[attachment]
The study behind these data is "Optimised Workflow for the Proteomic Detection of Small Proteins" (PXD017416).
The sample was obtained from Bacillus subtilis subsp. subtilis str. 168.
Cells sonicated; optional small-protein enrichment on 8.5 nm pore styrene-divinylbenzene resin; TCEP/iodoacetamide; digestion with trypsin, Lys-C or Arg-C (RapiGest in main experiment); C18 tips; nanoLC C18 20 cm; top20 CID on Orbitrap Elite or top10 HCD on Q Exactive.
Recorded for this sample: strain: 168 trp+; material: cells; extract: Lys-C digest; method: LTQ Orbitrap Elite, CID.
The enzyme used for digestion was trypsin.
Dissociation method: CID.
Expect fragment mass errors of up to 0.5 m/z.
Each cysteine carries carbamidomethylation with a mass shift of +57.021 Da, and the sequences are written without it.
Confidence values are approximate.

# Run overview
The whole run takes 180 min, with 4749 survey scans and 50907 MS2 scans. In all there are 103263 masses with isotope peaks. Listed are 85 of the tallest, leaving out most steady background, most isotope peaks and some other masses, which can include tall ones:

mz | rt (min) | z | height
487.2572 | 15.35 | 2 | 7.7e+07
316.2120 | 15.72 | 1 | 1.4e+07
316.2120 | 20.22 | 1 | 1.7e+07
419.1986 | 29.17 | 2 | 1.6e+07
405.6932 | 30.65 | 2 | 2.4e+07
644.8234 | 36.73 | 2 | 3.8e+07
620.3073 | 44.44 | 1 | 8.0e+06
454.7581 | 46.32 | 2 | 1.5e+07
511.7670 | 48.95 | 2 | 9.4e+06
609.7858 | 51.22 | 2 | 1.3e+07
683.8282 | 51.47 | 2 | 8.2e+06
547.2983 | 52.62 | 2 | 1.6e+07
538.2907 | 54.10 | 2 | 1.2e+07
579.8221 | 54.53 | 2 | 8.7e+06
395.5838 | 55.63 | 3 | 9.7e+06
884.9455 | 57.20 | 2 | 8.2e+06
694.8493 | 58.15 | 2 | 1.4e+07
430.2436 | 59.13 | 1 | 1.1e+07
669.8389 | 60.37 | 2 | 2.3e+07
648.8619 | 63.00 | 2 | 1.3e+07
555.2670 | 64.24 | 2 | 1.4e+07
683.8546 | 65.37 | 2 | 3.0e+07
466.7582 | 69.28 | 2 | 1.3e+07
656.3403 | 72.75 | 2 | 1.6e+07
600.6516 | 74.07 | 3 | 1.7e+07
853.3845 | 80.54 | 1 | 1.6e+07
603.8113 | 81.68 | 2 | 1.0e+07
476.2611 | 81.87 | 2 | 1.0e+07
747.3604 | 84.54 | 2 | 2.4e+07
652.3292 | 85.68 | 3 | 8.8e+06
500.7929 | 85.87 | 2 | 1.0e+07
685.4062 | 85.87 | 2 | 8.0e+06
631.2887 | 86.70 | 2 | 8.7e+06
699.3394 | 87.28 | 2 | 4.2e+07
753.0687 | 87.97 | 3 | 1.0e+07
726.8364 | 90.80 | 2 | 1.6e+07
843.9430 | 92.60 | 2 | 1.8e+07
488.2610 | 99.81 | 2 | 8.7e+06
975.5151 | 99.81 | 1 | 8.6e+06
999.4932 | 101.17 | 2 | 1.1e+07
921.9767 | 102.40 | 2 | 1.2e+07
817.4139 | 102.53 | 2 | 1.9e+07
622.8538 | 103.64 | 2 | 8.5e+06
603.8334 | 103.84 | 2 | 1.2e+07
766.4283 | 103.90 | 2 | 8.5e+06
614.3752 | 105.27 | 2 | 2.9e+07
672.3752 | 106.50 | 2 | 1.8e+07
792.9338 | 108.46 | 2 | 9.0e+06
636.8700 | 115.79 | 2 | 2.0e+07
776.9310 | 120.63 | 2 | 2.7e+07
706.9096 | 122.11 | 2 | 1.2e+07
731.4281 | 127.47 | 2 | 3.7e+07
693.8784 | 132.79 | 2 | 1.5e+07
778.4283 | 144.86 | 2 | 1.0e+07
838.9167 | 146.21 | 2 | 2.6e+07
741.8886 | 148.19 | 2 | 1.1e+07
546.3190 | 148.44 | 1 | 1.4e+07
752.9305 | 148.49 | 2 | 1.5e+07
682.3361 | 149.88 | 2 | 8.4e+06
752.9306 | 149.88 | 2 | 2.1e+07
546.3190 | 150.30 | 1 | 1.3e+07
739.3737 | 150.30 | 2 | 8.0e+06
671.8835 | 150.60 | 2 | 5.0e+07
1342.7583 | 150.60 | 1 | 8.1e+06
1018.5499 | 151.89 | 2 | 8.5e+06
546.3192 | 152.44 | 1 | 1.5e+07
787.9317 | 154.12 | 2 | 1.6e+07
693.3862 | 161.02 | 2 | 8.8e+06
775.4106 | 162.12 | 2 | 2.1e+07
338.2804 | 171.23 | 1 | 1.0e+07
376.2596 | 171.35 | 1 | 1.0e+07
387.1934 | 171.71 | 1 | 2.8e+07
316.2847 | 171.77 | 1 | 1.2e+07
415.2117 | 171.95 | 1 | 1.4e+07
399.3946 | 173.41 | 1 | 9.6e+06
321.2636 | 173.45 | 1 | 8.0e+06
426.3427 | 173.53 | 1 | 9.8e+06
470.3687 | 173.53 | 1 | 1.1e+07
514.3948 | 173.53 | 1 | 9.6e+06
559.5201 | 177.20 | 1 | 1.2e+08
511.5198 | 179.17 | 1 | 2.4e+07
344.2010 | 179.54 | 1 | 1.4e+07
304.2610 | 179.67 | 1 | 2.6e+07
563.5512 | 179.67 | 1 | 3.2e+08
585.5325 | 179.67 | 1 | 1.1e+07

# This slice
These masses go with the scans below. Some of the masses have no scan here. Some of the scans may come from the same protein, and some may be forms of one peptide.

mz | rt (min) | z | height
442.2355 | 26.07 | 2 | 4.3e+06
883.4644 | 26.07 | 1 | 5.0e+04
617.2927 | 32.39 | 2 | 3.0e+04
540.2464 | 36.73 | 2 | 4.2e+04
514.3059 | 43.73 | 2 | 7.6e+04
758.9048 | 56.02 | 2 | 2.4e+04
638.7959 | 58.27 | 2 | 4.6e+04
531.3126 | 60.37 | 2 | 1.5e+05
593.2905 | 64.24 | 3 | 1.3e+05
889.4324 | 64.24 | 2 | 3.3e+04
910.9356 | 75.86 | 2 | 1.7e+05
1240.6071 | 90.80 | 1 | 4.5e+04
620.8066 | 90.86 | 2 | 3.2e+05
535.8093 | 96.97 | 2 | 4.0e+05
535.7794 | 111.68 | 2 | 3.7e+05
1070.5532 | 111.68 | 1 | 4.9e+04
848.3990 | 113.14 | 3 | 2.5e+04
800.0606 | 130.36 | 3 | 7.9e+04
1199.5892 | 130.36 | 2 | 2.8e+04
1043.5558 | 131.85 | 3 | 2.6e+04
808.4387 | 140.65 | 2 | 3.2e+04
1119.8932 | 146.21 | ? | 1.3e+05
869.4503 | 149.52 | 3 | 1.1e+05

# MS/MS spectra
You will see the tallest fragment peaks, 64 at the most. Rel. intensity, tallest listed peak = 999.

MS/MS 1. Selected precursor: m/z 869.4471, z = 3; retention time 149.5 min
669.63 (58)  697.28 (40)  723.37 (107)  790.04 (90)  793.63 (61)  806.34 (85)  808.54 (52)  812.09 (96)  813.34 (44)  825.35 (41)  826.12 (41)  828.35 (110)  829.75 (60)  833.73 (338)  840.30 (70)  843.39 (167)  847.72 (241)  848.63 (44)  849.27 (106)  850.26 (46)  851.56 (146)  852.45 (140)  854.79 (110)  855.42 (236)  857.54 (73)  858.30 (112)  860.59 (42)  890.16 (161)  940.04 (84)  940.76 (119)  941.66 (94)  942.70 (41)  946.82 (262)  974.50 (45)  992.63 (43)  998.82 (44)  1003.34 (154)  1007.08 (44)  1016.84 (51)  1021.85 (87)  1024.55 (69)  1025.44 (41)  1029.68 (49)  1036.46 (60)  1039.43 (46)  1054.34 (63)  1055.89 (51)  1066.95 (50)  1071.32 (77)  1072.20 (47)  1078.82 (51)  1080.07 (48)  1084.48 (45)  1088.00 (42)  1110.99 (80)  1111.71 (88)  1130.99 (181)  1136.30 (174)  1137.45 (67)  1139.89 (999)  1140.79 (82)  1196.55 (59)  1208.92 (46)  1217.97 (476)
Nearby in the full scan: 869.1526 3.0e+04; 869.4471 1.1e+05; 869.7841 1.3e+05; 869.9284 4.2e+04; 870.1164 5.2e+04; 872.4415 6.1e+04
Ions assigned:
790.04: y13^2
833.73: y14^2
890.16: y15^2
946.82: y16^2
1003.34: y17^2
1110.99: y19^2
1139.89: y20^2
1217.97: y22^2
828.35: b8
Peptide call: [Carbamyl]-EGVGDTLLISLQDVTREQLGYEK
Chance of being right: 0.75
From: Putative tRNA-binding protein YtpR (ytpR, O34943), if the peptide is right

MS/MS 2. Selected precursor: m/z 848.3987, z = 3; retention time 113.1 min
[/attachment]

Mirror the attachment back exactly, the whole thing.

The study behind these data is "Optimised Workflow for the Proteomic Detection of Small Proteins" (PXD017416).
The sample was obtained from Bacillus subtilis subsp. subtilis str. 168.
Cells sonicated; optional small-protein enrichment on 8.5 nm pore styrene-divinylbenzene resin; TCEP/iodoacetamide; digestion with trypsin, Lys-C or Arg-C (RapiGest in main experiment); C18 tips; nanoLC C18 20 cm; top20 CID on Orbitrap Elite or top10 HCD on Q Exactive.
Recorded for this sample: strain: 168 trp+; material: cells; extract: Lys-C digest; method: LTQ Orbitrap Elite, CID.
The enzyme used for digestion was trypsin.
Dissociation method: CID.
Expect fragment mass errors of up to 0.5 m/z.
Each cysteine carries carbamidomethylation with a mass shift of +57.021 Da, and the sequences are written without it.
Confidence values are approximate.

# Run overview
The whole run takes 180 min, with 4749 survey scans and 50907 MS2 scans. In all there are 103263 masses with isotope peaks. Listed are 85 of the tallest, leaving out most steady background, most isotope peaks and some other masses, which can include tall ones:

mz | rt (min) | z | height
487.2572 | 15.35 | 2 | 7.7e+07
316.2120 | 15.72 | 1 | 1.4e+07
316.2120 | 20.22 | 1 | 1.7e+07
419.1986 | 29.17 | 2 | 1.6e+07
405.6932 | 30.65 | 2 | 2.4e+07
644.8234 | 36.73 | 2 | 3.8e+07
620.3073 | 44.44 | 1 | 8.0e+06
454.7581 | 46.32 | 2 | 1.5e+07
511.7670 | 48.95 | 2 | 9.4e+06
609.7858 | 51.22 | 2 | 1.3e+07
683.8282 | 51.47 | 2 | 8.2e+06
547.2983 | 52.62 | 2 | 1.6e+07
538.2907 | 54.10 | 2 | 1.2e+07
579.8221 | 54.53 | 2 | 8.7e+06
395.5838 | 55.63 | 3 | 9.7e+06
884.9455 | 57.20 | 2 | 8.2e+06
694.8493 | 58.15 | 2 | 1.4e+07
430.2436 | 59.13 | 1 | 1.1e+07
669.8389 | 60.37 | 2 | 2.3e+07
648.8619 | 63.00 | 2 | 1.3e+07
555.2670 | 64.24 | 2 | 1.4e+07
683.8546 | 65.37 | 2 | 3.0e+07
466.7582 | 69.28 | 2 | 1.3e+07
656.3403 | 72.75 | 2 | 1.6e+07
600.6516 | 74.07 | 3 | 1.7e+07
853.3845 | 80.54 | 1 | 1.6e+07
603.8113 | 81.68 | 2 | 1.0e+07
476.2611 | 81.87 | 2 | 1.0e+07
747.3604 | 84.54 | 2 | 2.4e+07
652.3292 | 85.68 | 3 | 8.8e+06
500.7929 | 85.87 | 2 | 1.0e+07
685.4062 | 85.87 | 2 | 8.0e+06
631.2887 | 86.70 | 2 | 8.7e+06
699.3394 | 87.28 | 2 | 4.2e+07
753.0687 | 87.97 | 3 | 1.0e+07
726.8364 | 90.80 | 2 | 1.6e+07
843.9430 | 92.60 | 2 | 1.8e+07
488.2610 | 99.81 | 2 | 8.7e+06
975.5151 | 99.81 | 1 | 8.6e+06
999.4932 | 101.17 | 2 | 1.1e+07
921.9767 | 102.40 | 2 | 1.2e+07
817.4139 | 102.53 | 2 | 1.9e+07
622.8538 | 103.64 | 2 | 8.5e+06
603.8334 | 103.84 | 2 | 1.2e+07
766.4283 | 103.90 | 2 | 8.5e+06
614.3752 | 105.27 | 2 | 2.9e+07
672.3752 | 106.50 | 2 | 1.8e+07
792.9338 | 108.46 | 2 | 9.0e+06
636.8700 | 115.79 | 2 | 2.0e+07
776.9310 | 120.63 | 2 | 2.7e+07
706.9096 | 122.11 | 2 | 1.2e+07
731.4281 | 127.47 | 2 | 3.7e+07
693.8784 | 132.79 | 2 | 1.5e+07
778.4283 | 144.86 | 2 | 1.0e+07
838.9167 | 146.21 | 2 | 2.6e+07
741.8886 | 148.19 | 2 | 1.1e+07
546.3190 | 148.44 | 1 | 1.4e+07
752.9305 | 148.49 | 2 | 1.5e+07
682.3361 | 149.88 | 2 | 8.4e+06
752.9306 | 149.88 | 2 | 2.1e+07
546.3190 | 150.30 | 1 | 1.3e+07
739.3737 | 150.30 | 2 | 8.0e+06
671.8835 | 150.60 | 2 | 5.0e+07
1342.7583 | 150.60 | 1 | 8.1e+06
1018.5499 | 151.89 | 2 | 8.5e+06
546.3192 | 152.44 | 1 | 1.5e+07
787.9317 | 154.12 | 2 | 1.6e+07
693.3862 | 161.02 | 2 | 8.8e+06
775.4106 | 162.12 | 2 | 2.1e+07
338.2804 | 171.23 | 1 | 1.0e+07
376.2596 | 171.35 | 1 | 1.0e+07
387.1934 | 171.71 | 1 | 2.8e+07
316.2847 | 171.77 | 1 | 1.2e+07
415.2117 | 171.95 | 1 | 1.4e+07
399.3946 | 173.41 | 1 | 9.6e+06
321.2636 | 173.45 | 1 | 8.0e+06
426.3427 | 173.53 | 1 | 9.8e+06
470.3687 | 173.53 | 1 | 1.1e+07
514.3948 | 173.53 | 1 | 9.6e+06
559.5201 | 177.20 | 1 | 1.2e+08
511.5198 | 179.17 | 1 | 2.4e+07
344.2010 | 179.54 | 1 | 1.4e+07
304.2610 | 179.67 | 1 | 2.6e+07
563.5512 | 179.67 | 1 | 3.2e+08
585.5325 | 179.67 | 1 | 1.1e+07

# This slice
These masses go with the scans below. Some of the masses have no scan here. Some of the scans may come from the same protein, and some may be forms of one peptide.

mz | rt (min) | z | height
442.2355 | 26.07 | 2 | 4.3e+06
883.4644 | 26.07 | 1 | 5.0e+04
617.2927 | 32.39 | 2 | 3.0e+04
540.2464 | 36.73 | 2 | 4.2e+04
514.3059 | 43.73 | 2 | 7.6e+04
758.9048 | 56.02 | 2 | 2.4e+04
638.7959 | 58.27 | 2 | 4.6e+04
531.3126 | 60.37 | 2 | 1.5e+05
593.2905 | 64.24 | 3 | 1.3e+05
889.4324 | 64.24 | 2 | 3.3e+04
910.9356 | 75.86 | 2 | 1.7e+05
1240.6071 | 90.80 | 1 | 4.5e+04
620.8066 | 90.86 | 2 | 3.2e+05
535.8093 | 96.97 | 2 | 4.0e+05
535.7794 | 111.68 | 2 | 3.7e+05
1070.5532 | 111.68 | 1 | 4.9e+04
848.3990 | 113.14 | 3 | 2.5e+04
800.0606 | 130.36 | 3 | 7.9e+04
1199.5892 | 130.36 | 2 | 2.8e+04
1043.5558 | 131.85 | 3 | 2.6e+04
808.4387 | 140.65 | 2 | 3.2e+04
1119.8932 | 146.21 | ? | 1.3e+05
869.4503 | 149.52 | 3 | 1.1e+05

# MS/MS spectra
You will see the tallest fragment peaks, 64 at the most. Rel. intensity, tallest listed peak = 999.

MS/MS 1. Selected precursor: m/z 869.4471, z = 3; retention time 149.5 min
669.63 (58)  697.28 (40)  723.37 (107)  790.04 (90)  793.63 (61)  806.34 (85)  808.54 (52)  812.09 (96)  813.34 (44)  825.35 (41)  826.12 (41)  828.35 (110)  829.75 (60)  833.73 (338)  840.30 (70)  843.39 (167)  847.72 (241)  848.63 (44)  849.27 (106)  850.26 (46)  851.56 (146)  852.45 (140)  854.79 (110)  855.42 (236)  857.54 (73)  858.30 (112)  860.59 (42)  890.16 (161)  940.04 (84)  940.76 (119)  941.66 (94)  942.70 (41)  946.82 (262)  974.50 (45)  992.63 (43)  998.82 (44)  1003.34 (154)  1007.08 (44)  1016.84 (51)  1021.85 (87)  1024.55 (69)  1025.44 (41)  1029.68 (49)  1036.46 (60)  1039.43 (46)  1054.34 (63)  1055.89 (51)  1066.95 (50)  1071.32 (77)  1072.20 (47)  1078.82 (51)  1080.07 (48)  1084.48 (45)  1088.00 (42)  1110.99 (80)  1111.71 (88)  1130.99 (181)  1136.30 (174)  1137.45 (67)  1139.89 (999)  1140.79 (82)  1196.55 (59)  1208.92 (46)  1217.97 (476)
Nearby in the full scan: 869.1526 3.0e+04; 869.4471 1.1e+05; 869.7841 1.3e+05; 869.9284 4.2e+04; 870.1164 5.2e+04; 872.4415 6.1e+04
Ions assigned:
790.04: y13^2
833.73: y14^2
890.16: y15^2
946.82: y16^2
1003.34: y17^2
1110.99: y19^2
1139.89: y20^2
1217.97: y22^2
828.35: b8
Peptide call: [Carbamyl]-EGVGDTLLISLQDVTREQLGYEK
Chance of being right: 0.75
From: Putative tRNA-binding protein YtpR (ytpR, O34943), if the peptide is right

MS/MS 2. Selected precursor: m/z 848.3987, z = 3; retention time 113.1 min